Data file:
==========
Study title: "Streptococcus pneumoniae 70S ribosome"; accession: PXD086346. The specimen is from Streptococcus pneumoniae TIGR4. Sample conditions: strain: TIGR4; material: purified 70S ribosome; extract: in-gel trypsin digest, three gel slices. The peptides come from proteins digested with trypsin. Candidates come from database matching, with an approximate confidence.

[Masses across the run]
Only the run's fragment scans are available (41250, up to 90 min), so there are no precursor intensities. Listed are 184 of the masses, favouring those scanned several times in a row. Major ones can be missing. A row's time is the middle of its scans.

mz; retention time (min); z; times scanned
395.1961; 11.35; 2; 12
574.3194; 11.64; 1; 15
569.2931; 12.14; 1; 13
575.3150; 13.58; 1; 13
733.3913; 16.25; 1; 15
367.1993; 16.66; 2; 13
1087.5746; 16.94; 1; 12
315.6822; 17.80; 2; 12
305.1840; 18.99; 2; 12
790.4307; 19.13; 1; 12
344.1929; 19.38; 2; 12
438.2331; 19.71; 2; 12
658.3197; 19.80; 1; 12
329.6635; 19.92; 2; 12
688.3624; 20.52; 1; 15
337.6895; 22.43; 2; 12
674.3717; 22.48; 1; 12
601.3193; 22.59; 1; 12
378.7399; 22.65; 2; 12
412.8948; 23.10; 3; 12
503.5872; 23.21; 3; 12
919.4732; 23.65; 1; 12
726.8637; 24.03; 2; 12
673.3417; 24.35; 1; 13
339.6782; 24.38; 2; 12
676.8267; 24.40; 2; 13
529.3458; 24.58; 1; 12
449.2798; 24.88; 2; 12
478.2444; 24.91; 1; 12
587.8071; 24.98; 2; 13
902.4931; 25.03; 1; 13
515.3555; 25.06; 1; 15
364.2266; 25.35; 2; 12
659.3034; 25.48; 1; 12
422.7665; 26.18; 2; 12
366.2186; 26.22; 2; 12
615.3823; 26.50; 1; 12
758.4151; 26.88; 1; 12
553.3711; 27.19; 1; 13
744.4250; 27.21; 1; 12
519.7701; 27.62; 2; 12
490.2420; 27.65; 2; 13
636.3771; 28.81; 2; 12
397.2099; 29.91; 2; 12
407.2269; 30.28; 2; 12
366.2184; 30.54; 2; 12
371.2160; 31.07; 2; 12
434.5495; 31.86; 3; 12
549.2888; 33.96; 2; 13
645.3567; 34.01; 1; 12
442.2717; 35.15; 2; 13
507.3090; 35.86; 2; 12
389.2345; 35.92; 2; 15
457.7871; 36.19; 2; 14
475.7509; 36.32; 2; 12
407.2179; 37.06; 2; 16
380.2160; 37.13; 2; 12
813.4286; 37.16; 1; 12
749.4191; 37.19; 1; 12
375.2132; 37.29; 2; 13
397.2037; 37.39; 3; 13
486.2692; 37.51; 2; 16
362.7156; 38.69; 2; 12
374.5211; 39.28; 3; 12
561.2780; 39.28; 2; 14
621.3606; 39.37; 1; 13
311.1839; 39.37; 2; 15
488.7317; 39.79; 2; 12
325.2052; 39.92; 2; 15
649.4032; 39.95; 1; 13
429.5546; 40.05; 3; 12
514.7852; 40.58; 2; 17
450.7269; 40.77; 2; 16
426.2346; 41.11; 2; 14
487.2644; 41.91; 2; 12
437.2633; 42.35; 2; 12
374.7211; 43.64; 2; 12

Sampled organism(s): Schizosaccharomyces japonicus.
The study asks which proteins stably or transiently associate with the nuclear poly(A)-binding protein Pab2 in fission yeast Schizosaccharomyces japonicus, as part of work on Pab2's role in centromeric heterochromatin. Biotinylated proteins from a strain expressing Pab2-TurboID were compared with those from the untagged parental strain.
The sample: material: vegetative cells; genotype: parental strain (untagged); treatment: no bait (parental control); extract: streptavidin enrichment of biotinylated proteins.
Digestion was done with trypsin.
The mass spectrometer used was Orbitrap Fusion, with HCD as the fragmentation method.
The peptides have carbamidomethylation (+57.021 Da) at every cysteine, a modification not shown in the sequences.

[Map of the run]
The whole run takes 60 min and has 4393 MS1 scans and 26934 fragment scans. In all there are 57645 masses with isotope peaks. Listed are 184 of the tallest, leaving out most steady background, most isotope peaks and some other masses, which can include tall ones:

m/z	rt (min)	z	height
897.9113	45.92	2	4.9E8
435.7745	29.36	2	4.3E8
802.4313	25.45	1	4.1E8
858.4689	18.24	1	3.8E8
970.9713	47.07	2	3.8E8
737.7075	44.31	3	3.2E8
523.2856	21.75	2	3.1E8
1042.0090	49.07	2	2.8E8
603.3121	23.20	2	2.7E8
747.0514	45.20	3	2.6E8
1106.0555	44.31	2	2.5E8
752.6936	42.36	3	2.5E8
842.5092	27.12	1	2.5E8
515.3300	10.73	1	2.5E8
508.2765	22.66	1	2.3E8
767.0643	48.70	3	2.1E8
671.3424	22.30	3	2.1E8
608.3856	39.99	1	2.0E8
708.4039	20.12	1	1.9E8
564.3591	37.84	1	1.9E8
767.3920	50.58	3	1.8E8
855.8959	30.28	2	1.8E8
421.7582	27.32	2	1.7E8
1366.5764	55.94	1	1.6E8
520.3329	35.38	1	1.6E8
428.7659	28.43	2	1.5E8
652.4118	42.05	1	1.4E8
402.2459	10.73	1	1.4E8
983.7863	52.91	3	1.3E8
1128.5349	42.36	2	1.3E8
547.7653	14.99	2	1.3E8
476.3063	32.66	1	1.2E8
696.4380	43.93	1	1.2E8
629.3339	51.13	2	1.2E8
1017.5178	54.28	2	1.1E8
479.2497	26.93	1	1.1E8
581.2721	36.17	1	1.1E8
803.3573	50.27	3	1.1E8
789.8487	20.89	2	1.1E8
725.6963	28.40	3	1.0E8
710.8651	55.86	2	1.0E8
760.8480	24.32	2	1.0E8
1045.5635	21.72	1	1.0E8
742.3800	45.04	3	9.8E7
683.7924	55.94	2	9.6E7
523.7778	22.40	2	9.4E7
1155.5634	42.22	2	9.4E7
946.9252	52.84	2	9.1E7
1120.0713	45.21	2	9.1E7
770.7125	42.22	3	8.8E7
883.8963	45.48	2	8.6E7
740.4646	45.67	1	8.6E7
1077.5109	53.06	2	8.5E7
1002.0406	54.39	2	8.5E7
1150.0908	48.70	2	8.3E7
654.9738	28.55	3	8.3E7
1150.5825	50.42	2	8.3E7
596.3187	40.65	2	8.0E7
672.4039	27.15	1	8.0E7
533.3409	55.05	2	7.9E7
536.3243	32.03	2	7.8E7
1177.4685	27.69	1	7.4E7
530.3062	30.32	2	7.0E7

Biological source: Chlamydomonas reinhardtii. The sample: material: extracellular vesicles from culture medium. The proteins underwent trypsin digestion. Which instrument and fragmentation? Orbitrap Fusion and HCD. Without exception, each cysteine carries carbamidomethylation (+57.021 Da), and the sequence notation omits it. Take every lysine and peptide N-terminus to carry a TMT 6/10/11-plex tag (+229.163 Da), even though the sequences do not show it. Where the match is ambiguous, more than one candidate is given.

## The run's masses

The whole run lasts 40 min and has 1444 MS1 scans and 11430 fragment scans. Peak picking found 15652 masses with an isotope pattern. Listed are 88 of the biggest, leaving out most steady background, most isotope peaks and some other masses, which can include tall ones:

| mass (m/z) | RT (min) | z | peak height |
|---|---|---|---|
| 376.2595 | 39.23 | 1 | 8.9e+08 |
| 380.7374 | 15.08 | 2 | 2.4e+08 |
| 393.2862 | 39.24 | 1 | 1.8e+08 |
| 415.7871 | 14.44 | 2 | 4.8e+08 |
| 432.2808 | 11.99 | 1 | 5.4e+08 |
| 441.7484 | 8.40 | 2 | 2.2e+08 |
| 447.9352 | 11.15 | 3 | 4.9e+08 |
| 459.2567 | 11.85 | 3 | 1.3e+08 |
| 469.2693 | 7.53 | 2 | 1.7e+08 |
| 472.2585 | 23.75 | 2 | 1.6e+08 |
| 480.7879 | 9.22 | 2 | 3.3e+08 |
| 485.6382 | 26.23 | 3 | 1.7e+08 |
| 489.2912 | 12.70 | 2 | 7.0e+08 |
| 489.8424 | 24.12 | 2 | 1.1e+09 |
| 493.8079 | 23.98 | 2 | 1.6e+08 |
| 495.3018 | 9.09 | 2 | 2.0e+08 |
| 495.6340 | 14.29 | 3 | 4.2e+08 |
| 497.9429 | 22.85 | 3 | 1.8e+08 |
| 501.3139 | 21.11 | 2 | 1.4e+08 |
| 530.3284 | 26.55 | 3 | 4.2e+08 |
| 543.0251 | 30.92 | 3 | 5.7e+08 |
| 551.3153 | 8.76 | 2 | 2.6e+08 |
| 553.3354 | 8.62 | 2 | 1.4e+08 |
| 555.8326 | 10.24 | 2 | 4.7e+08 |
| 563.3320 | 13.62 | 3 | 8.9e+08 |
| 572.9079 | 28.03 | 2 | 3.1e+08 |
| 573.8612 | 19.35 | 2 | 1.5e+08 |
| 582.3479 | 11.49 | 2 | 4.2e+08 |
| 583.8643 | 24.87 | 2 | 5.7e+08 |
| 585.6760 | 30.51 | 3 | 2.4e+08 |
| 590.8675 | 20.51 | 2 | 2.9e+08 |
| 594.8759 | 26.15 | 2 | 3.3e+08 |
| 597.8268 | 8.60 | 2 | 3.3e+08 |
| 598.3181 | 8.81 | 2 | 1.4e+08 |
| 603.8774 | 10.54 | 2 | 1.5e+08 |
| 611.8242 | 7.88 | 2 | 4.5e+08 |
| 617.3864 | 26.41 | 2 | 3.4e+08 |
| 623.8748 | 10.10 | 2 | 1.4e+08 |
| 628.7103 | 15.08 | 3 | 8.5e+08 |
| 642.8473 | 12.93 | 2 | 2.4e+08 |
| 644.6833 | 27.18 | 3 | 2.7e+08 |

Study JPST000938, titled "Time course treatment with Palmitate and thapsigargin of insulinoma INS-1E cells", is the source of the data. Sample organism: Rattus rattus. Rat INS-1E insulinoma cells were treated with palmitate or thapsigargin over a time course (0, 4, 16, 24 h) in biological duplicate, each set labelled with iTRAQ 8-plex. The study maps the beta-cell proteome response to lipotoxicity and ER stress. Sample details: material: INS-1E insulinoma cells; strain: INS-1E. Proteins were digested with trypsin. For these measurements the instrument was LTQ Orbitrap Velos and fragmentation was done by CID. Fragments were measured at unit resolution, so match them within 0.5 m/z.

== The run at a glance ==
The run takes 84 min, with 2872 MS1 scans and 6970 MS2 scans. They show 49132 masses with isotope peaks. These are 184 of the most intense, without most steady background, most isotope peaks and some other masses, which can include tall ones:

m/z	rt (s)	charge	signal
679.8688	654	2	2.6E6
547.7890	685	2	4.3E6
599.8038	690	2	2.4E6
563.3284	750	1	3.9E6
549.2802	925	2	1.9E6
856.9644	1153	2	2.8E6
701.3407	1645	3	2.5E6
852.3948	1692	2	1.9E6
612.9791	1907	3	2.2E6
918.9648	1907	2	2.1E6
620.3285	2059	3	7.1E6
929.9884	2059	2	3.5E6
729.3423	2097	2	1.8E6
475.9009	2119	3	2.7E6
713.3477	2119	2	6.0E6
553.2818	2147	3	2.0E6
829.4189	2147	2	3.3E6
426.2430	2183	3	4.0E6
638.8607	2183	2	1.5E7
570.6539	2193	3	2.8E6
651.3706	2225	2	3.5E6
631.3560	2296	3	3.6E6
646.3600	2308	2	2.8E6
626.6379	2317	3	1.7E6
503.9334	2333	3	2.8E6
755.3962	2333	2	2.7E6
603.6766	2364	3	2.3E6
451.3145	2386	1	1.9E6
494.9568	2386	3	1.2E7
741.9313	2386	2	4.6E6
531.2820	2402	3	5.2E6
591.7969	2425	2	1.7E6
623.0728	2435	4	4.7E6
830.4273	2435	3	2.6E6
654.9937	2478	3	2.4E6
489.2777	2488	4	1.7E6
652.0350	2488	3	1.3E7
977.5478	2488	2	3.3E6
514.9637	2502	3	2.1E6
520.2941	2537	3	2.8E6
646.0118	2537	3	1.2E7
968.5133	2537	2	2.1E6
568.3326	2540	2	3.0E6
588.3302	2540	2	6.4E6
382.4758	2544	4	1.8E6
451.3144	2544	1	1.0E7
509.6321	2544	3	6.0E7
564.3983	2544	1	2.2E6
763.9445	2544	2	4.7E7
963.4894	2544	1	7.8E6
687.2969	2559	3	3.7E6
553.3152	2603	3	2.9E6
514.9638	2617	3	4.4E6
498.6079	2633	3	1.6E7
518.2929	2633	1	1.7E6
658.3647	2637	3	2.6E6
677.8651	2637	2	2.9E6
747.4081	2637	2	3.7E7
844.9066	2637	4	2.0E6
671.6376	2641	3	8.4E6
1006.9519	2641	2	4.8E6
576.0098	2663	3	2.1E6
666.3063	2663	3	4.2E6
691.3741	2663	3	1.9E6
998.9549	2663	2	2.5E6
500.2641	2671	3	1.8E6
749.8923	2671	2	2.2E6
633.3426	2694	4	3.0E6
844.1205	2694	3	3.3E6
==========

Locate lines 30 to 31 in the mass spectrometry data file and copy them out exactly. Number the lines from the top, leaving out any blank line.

676.8267; 24.40; 2; 13
529.3458; 24.58; 1; 12